Social media continues to change our lives in myriad unexpected ways. Survival may not be the first application that comes to mind when you think of Twitter or Facebook, but the truth is that these and other social media outlets can make a big difference in disasters. For instance, during Japan’s 2011 nuclear disaster, 20,000 tweets were sent per second. Likewise, in its 2013 National Preparedness Report, FEMA reported that “users sent more than 20 million Sandy-related Twitter posts, or “tweets,” despite the loss of cell phone service during the peak of the storm.“ Social media sites help bridge communication gaps when cell phone service isn’t available. And these services are shifting disaster management from a one-way affair, with officials broadcasting announcements, to a conversation between disaster survivors, emergency agencies, and people all over the country.
Social Media Uses During Disasters
1. Communicate with Loved Ones.
More than 40 million Americans use at least one form of social media several times per day. So it’s only natural that people should post up-to-the-minute updates during a disaster, to keep friends and family apprised of their wellbeing. For instance, during the 2007 Virginia Tech shooting, students posted Facebook updates during the shooting. Some social media resources are augmenting this social media strength. As an example, Google developed a Person Finder application to help people find their loved ones following the Boston marathon bombings.
2. Inform Management What’s Happening on the Ground.
Hashtags emerge in minutes following a disaster, as people use social media to communicate local needs with officials. Crowd-sourcing platforms can enhance crisis management, as was the case after the devastating 2010 earthquake in Haiti. There, a crowd-sourcing program called Ushahidi connected health care providers to health supply providers. And earthquake victims used Facebook to call for help while they were trapped under rubble. Another example: following the 2010 Deepwater Horizon oil spill in the Gulf of Mexico, local residents tweeted pictures of oil-covered birds to a volunteer organization called Louisiana Bucket Brigade. Volunteers with the organization compiled tweet locations to establish priority cleanup areas.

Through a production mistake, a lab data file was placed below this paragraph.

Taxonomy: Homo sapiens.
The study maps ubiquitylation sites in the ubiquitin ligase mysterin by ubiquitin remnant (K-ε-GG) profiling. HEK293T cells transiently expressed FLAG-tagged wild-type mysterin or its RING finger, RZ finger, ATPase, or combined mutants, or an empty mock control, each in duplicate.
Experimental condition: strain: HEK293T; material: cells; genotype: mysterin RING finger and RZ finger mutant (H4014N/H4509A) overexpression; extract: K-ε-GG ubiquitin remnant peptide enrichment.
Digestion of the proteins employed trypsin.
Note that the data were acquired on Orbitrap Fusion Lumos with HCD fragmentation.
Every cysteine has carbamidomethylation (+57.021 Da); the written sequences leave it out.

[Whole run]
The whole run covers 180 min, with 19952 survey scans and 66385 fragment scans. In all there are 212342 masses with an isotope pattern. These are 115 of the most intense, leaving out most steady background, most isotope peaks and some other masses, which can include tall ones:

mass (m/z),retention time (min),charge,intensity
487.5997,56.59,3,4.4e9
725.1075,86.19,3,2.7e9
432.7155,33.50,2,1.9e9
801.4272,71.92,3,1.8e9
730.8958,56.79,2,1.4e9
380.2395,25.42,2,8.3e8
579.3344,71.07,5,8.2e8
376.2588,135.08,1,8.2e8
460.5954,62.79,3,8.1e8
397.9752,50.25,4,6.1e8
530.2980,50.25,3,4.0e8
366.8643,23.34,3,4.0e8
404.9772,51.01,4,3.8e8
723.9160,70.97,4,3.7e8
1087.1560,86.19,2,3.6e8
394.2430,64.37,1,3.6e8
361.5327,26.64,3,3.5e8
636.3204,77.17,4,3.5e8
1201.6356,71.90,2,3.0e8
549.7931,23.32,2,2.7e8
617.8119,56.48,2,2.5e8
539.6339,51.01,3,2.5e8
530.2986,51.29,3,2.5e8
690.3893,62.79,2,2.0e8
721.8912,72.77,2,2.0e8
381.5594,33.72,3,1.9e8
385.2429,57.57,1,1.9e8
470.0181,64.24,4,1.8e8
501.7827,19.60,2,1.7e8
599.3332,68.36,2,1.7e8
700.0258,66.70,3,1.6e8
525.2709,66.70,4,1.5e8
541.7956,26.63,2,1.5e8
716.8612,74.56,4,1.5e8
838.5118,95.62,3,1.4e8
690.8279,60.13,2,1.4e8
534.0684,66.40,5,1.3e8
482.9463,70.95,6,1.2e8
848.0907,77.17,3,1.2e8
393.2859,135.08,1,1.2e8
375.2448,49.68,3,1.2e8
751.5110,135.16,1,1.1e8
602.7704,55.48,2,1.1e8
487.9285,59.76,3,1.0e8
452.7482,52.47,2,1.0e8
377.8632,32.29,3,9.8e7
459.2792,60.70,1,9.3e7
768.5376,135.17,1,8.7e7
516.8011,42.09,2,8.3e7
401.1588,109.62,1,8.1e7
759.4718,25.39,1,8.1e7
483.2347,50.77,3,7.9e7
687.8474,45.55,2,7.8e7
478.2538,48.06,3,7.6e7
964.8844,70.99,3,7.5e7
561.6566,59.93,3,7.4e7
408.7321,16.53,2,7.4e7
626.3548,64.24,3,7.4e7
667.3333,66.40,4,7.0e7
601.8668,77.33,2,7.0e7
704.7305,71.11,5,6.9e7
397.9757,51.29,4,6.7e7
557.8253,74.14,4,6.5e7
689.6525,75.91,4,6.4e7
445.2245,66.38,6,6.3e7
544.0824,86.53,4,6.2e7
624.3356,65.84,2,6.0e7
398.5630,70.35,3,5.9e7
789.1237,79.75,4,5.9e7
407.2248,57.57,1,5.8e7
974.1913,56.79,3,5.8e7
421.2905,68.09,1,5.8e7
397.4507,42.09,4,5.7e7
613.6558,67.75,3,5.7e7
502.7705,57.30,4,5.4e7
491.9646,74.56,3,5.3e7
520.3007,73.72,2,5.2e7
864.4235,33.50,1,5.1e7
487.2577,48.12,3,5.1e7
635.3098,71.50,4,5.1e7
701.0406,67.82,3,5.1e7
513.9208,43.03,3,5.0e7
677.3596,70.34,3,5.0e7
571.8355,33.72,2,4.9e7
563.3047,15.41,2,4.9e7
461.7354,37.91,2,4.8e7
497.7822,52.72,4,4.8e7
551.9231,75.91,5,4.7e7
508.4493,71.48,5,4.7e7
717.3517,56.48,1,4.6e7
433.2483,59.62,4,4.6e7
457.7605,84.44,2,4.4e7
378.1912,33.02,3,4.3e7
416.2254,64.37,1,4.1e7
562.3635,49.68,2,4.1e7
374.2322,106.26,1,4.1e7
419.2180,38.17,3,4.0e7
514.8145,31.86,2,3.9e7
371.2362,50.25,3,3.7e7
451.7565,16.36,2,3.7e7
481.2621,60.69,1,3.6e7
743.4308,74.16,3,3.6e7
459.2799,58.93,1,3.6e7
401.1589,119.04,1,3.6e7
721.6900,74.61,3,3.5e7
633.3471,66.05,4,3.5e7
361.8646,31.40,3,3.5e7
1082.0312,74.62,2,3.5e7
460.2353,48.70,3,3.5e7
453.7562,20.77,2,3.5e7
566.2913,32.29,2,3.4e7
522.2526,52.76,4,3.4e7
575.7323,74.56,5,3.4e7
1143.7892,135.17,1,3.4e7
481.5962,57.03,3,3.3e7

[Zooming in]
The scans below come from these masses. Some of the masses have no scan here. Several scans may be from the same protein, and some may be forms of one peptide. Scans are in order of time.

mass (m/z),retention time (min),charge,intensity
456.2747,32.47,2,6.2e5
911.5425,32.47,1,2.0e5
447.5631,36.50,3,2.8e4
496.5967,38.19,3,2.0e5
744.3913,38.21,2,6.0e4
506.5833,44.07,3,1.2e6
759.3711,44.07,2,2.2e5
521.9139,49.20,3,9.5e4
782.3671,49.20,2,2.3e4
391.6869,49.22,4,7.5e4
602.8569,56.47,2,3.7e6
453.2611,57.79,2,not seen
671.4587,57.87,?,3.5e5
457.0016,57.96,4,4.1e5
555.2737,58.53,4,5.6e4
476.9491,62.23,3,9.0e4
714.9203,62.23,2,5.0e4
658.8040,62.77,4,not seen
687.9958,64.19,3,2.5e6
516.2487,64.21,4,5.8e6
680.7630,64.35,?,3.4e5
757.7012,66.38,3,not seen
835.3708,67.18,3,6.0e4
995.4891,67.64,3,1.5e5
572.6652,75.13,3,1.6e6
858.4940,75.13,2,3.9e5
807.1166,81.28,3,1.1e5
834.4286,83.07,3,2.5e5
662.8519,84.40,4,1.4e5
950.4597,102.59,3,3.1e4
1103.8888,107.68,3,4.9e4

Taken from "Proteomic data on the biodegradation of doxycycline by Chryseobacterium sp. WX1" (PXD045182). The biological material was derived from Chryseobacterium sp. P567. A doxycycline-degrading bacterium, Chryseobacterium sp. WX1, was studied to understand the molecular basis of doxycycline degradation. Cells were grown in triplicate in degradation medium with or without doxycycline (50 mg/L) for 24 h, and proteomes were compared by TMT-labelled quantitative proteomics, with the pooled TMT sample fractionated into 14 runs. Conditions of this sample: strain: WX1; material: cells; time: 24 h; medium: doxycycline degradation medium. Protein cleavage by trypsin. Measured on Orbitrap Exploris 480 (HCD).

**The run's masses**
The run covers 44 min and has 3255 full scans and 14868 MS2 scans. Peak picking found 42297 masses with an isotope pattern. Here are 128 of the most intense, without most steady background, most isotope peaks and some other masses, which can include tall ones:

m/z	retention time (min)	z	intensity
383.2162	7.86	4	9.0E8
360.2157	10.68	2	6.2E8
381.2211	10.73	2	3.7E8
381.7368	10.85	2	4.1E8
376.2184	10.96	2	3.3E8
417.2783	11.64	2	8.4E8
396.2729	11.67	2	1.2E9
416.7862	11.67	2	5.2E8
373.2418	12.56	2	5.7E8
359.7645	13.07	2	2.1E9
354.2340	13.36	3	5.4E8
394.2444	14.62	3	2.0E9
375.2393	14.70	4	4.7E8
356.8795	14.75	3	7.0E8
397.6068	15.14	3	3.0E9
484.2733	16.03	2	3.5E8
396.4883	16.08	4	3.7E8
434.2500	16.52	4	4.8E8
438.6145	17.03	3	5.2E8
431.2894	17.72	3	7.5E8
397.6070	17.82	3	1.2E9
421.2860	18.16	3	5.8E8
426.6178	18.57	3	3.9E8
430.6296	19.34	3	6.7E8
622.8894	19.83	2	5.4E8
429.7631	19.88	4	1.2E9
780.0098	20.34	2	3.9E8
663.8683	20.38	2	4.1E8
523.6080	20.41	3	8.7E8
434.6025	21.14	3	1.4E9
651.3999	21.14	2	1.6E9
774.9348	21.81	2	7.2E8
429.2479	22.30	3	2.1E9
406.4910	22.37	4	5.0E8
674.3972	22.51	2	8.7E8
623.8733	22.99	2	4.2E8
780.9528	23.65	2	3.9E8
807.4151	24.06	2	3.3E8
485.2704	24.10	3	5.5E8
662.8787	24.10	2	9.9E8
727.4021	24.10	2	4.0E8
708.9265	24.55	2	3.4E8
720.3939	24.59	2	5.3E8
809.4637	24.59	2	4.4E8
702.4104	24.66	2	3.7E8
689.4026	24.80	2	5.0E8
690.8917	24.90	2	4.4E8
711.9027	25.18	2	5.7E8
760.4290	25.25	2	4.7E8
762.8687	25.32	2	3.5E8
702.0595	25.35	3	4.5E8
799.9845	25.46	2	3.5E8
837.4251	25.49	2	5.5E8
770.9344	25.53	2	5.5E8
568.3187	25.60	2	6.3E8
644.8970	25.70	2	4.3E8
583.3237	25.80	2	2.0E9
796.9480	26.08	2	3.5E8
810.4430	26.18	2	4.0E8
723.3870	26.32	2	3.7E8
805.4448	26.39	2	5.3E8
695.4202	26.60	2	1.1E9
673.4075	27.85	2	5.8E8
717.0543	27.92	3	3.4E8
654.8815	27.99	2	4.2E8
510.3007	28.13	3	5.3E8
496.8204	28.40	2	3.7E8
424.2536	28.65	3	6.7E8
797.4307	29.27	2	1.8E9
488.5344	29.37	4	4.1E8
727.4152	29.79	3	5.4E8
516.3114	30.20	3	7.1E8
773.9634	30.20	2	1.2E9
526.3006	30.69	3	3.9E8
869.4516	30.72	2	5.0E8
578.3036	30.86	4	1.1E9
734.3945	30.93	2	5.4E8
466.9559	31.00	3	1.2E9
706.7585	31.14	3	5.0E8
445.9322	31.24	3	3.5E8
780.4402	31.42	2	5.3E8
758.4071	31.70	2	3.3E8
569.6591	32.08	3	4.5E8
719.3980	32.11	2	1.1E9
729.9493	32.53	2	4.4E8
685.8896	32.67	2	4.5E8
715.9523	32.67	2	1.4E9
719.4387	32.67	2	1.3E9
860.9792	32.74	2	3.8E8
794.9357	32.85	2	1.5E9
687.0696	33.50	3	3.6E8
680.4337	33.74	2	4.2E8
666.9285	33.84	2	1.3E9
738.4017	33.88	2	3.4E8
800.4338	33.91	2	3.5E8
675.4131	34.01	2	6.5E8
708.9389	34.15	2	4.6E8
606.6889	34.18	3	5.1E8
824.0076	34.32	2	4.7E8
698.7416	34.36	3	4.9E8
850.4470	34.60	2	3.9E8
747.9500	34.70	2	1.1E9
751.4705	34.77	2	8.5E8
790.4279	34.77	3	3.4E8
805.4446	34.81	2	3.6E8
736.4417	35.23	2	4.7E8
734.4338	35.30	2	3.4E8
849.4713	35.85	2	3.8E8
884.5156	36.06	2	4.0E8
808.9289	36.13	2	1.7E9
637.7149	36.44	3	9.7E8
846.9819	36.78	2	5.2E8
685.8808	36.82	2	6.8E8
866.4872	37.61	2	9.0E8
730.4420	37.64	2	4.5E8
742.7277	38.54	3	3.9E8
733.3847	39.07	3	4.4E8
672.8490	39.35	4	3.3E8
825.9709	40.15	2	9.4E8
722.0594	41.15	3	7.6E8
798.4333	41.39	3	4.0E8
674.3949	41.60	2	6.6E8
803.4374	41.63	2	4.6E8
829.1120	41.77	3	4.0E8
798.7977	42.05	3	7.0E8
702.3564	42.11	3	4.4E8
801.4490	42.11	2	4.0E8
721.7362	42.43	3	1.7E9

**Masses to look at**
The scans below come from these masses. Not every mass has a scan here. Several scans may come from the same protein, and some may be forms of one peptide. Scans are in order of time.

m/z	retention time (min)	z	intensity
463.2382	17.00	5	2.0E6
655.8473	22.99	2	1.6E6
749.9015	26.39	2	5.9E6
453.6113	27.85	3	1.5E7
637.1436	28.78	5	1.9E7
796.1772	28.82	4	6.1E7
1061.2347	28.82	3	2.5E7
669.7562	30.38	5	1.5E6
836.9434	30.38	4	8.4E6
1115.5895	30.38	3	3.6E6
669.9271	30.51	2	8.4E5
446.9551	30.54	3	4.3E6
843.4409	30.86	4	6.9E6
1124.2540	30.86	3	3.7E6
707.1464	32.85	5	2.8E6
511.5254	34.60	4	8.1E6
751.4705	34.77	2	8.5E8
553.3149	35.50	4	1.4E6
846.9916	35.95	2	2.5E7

3. Cultivate Calm by Keeping the Populace Informed and Connected.
Eighty percent of decision-making is done according to how we feel, not how we think, according to neuroscientists. In the face of a disaster, emotions run wild, exacerbating an already challenging situation. Social media can help people connect with survivors, utilities and government in a positive tone, diminishing the fear that pervades disaster scenarios.
Following Hurricane Sandy, New Jersey’s biggest utility company used Twitter to announce the location of their tent shelters and generators. And social media helps connect survivors to people all over the country; the Pew Research Center says that 25% of Americans looked to social media outlets for information following Boston Marathon bombings. Over 140,000 people retweeted the Boston Police Department’s post, “CAPTURED!!!” once the manhunt was over.
So, as you stock your Bug Out Bag with multi-tools, flashlights, and non-perishable food and water, don’t forget to tuck in a car cell phone charger. That way you can access social media even if power is not available. Having access to Twitter, Facebook, and other social media outlets will help you gather resources and feel calm following an emergency.